Paul Adams had made his left arm wrist spin buzz through the air, break off the pitch, and ask eloquent questions. In a brief quarter of an hour, he had ended Rahul Dravid’s painstaking innings of 7 off 55 balls, and got rid of Azhar cheaply and accounted for the left-handed all-rounder Sunil Joshi. Each of the wickets had been followed by a hands-free cartwheel, which hardly did anything for the blood-pressure of the Protean physio.

Skipper Sachin Tendulkar had continued to battle, but the first day had ended with India on a none-too-impressive 204 for 6.

The following morning, Tendulkar had completed his half century and celebrated it by lofting Pat Symcox for six. But Adams had struck again, the wickets had tumbled to the ‘frog-in-the-blender’ action, and the curious cartwheels had been on display after every blow. The Indian innings had folded for 237, Adams claiming 6 of them for 55. The grip on the rubber had seemed to be slipping. READ: Azhar: Full marks for effort, but poorly told story

But then the Indian spinners had bowled on the track. The tale had turned out to be one of a prolonged struggle. As in the Indian innings, every batsman had found it difficult to counter the vagaries of the track. Anil Kumble had struck multiple times, as had the recalled off-spinner Ashish Kapoor.

And then, with the score on 126 for 4, Javagal Srinath had charged in. The man who had recently engineered the remarkable triumph at Motera had now moved the ball in the direction of the shine. The burst with reverse-swing had been a bit too much for the Proteans. Four wickets had fallen for 18 runs. It had been the dogged resistance of Symcox that had seen South Africa to 177. By the end of the day Indian batsmen had been out there again, and one of them, Raman, back in the hutch.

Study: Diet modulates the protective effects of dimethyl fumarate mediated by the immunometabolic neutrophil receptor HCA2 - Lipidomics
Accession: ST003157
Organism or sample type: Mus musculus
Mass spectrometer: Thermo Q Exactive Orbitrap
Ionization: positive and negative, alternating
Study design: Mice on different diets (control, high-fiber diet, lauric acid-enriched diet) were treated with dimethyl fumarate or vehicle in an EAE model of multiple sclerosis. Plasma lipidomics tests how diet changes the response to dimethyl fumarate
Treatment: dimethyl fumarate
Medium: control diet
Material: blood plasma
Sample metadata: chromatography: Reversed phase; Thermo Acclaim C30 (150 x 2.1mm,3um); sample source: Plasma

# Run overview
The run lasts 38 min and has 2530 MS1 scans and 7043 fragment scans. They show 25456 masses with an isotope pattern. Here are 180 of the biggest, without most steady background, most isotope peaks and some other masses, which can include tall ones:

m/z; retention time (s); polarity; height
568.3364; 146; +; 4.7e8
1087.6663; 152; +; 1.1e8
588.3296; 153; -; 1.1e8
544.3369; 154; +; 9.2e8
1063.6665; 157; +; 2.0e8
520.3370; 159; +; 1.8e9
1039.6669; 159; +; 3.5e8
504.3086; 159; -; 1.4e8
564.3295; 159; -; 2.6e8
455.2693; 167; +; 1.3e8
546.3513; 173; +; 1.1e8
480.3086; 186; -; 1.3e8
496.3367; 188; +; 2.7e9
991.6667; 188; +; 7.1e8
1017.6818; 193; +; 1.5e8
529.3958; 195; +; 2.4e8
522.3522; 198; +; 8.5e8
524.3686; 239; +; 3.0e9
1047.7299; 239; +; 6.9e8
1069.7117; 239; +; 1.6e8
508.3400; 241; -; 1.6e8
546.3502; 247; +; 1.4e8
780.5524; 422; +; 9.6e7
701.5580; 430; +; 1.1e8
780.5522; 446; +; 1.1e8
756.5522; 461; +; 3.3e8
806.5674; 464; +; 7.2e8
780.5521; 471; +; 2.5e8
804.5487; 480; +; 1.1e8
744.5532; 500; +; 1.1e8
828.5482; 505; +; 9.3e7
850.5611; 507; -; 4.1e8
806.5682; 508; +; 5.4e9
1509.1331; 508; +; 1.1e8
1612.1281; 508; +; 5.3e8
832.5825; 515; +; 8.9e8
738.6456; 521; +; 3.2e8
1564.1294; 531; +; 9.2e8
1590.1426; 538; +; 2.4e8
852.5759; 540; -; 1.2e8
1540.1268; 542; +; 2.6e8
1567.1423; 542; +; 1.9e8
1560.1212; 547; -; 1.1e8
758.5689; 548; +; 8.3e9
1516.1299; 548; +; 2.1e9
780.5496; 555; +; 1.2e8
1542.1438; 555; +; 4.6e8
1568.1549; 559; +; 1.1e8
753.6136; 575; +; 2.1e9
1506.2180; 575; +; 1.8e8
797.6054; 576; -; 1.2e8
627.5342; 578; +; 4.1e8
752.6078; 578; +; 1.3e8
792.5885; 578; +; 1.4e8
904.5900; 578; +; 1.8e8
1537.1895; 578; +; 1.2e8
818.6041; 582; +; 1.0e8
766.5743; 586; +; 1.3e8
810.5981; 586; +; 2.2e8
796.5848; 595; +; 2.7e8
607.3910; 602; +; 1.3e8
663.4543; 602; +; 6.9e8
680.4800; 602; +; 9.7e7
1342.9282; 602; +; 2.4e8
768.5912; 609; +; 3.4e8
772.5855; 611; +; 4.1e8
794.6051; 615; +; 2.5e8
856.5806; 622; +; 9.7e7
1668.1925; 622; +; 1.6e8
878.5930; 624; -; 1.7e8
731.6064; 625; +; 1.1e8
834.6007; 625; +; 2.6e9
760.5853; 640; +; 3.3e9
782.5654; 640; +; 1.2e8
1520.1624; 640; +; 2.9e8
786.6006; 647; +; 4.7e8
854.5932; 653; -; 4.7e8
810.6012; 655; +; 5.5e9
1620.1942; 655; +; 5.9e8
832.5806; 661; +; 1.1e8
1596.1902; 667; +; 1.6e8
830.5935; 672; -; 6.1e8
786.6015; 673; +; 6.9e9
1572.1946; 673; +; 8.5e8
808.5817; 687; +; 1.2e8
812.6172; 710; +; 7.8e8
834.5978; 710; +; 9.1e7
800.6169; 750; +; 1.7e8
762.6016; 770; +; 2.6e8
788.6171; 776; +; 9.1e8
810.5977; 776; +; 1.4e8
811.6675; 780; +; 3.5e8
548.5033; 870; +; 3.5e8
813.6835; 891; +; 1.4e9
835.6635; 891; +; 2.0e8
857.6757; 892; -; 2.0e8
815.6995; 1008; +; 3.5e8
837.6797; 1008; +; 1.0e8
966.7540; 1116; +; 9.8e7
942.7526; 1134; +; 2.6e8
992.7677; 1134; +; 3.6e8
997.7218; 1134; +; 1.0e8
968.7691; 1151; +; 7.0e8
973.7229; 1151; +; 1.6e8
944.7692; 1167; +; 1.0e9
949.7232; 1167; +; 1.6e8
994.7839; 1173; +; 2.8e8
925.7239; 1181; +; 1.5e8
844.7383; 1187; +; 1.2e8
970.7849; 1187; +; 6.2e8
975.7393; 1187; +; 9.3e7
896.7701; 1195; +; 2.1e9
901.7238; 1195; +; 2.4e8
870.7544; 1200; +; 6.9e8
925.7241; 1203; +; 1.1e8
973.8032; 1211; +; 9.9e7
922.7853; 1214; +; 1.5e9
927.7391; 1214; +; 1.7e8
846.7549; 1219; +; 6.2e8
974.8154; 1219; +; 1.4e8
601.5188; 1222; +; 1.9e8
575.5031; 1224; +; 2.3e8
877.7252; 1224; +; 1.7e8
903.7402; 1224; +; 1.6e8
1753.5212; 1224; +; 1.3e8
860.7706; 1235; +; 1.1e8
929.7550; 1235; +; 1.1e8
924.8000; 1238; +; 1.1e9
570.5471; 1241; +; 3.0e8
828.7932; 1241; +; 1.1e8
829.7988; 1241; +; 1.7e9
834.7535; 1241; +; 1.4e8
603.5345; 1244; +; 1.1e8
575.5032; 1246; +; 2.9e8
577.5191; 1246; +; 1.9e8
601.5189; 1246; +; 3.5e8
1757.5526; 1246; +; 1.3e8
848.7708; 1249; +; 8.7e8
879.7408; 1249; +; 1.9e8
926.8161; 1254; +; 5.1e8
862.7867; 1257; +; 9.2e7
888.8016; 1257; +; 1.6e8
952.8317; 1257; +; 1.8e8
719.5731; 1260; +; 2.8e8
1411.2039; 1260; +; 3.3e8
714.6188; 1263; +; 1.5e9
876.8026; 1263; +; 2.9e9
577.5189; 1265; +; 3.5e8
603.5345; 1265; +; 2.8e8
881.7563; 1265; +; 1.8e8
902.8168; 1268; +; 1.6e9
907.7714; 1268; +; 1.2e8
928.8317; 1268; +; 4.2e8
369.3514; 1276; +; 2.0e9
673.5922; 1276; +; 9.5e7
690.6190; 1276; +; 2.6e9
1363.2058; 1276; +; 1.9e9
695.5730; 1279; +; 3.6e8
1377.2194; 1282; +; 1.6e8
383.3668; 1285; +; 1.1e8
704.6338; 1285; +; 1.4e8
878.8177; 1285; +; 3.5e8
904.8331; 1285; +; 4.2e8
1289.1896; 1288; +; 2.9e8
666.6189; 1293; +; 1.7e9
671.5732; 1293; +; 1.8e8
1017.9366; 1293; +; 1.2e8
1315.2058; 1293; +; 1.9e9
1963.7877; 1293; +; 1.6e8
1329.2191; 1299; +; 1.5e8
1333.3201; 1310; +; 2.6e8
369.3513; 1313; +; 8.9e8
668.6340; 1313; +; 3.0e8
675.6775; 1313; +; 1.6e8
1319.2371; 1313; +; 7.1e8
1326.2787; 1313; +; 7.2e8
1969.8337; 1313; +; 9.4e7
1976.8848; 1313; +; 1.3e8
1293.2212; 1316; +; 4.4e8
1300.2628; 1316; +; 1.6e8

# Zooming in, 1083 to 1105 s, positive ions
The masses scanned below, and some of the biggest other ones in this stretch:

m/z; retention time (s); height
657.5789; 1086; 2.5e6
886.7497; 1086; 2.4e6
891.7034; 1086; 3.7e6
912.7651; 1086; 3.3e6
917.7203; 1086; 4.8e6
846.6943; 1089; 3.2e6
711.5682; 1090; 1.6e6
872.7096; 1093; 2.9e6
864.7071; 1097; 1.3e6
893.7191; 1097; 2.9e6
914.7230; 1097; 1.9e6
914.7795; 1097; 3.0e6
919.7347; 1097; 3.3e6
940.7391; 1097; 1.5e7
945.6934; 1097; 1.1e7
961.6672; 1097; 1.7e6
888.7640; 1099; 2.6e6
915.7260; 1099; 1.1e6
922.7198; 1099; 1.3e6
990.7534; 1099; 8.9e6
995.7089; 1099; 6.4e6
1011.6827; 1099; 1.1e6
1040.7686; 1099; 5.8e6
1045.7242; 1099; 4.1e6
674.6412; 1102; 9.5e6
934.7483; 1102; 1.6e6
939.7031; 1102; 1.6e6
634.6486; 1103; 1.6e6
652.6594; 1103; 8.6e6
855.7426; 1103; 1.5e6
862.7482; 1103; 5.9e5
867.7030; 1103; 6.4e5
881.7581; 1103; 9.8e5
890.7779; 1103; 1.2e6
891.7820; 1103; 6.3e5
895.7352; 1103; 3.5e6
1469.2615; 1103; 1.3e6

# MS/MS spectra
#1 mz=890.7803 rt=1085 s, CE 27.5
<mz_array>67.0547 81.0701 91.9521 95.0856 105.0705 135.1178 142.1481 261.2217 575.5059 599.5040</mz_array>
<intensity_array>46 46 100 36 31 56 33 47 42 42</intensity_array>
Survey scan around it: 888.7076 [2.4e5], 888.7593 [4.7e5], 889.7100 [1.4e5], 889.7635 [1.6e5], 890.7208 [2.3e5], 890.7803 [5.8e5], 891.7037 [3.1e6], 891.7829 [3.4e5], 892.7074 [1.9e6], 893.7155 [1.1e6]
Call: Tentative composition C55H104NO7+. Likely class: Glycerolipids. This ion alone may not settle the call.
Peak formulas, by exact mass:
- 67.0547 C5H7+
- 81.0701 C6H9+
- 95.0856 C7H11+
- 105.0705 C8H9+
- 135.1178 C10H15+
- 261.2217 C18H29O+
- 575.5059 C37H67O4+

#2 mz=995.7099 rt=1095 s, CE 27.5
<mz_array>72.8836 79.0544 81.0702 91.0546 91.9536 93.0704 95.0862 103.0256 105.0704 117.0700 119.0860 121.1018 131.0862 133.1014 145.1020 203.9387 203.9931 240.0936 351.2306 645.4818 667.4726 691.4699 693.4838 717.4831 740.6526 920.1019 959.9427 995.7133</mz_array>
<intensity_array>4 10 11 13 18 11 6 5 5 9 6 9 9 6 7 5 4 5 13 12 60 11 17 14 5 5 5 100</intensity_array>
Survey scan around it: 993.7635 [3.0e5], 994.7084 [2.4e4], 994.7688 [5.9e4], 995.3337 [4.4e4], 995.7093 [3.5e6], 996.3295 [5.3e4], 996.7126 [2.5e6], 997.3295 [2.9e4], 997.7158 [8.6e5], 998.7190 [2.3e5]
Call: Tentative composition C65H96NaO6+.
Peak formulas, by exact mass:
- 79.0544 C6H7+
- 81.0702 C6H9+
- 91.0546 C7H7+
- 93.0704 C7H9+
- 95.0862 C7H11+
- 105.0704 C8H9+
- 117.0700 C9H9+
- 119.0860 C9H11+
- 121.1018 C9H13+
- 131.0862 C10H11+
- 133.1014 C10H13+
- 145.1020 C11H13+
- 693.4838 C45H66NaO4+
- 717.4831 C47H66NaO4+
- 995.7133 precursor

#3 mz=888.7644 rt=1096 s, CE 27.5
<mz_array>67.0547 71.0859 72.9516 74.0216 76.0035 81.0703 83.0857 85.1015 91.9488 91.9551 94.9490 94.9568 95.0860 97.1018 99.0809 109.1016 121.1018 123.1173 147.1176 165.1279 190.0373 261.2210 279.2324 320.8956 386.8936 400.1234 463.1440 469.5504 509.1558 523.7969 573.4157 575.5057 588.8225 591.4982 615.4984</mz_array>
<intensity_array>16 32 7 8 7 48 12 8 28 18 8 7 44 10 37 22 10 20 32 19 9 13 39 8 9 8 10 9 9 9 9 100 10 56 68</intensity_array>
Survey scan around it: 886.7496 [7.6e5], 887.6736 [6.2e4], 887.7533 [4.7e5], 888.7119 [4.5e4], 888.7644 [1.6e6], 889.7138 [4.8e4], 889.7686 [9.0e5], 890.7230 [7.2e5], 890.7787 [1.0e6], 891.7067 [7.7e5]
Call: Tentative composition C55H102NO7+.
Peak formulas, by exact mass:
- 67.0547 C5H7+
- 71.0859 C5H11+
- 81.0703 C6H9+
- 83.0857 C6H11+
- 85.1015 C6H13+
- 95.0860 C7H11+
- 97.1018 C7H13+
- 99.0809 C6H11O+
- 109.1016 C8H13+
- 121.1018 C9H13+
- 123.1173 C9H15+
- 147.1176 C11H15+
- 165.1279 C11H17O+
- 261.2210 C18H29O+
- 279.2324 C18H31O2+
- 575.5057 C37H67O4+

Encore

The following morning sawthe Indians grafting for the runs. It was not easy. Strokemaking was difficult against Fanie de Villiers, Lance Klusener, Brian McMillan and the two spinners. Captain Hansie Cronje bowled his cutters with his usual keen cricketing acumen. The Indians were choked for runs, but determined.

Night-watchman Kumble, fresh from his spectacular 88 at Eden, eked out a useful 42. Sourav Ganguly shared a 50-run stand with him, scoring 41 before snicking one from Symcox. Azhar walked out to join skipper Tendulkar with the score reading 121 for 4. A couple of quick wickets and the balance could still shift dangerously towards the South Africans. READ: Mohammad Azharuddin’s incredible Eden classic on a burning deck against South Africa

And then it all changed.

None of the batsmen in the Test had as yet made runs at anything approaching a fair clip. Tendulkar’s 61 in the first innings had consumed three-and-a-half hours and 173 balls, Gary Kirsten’s 43 had come off 108 deliveries. In the first innings Dravid, as mentioned, had struggled for an hour for a 55-ball 7.

The Indian run rate for the first innings had been 2.36, South Africans had done slightly better at 2.44. Even a batsman as free-stroking as Ganguly had taken two hours and 93 balls over his 41. In the second innings Tendulkar was not really breaking free in his usual way, looking rather subdued and sedate. It was just too difficult a wicket for stroke-play.

Unless of course one had the gifts and wrists of Azhar.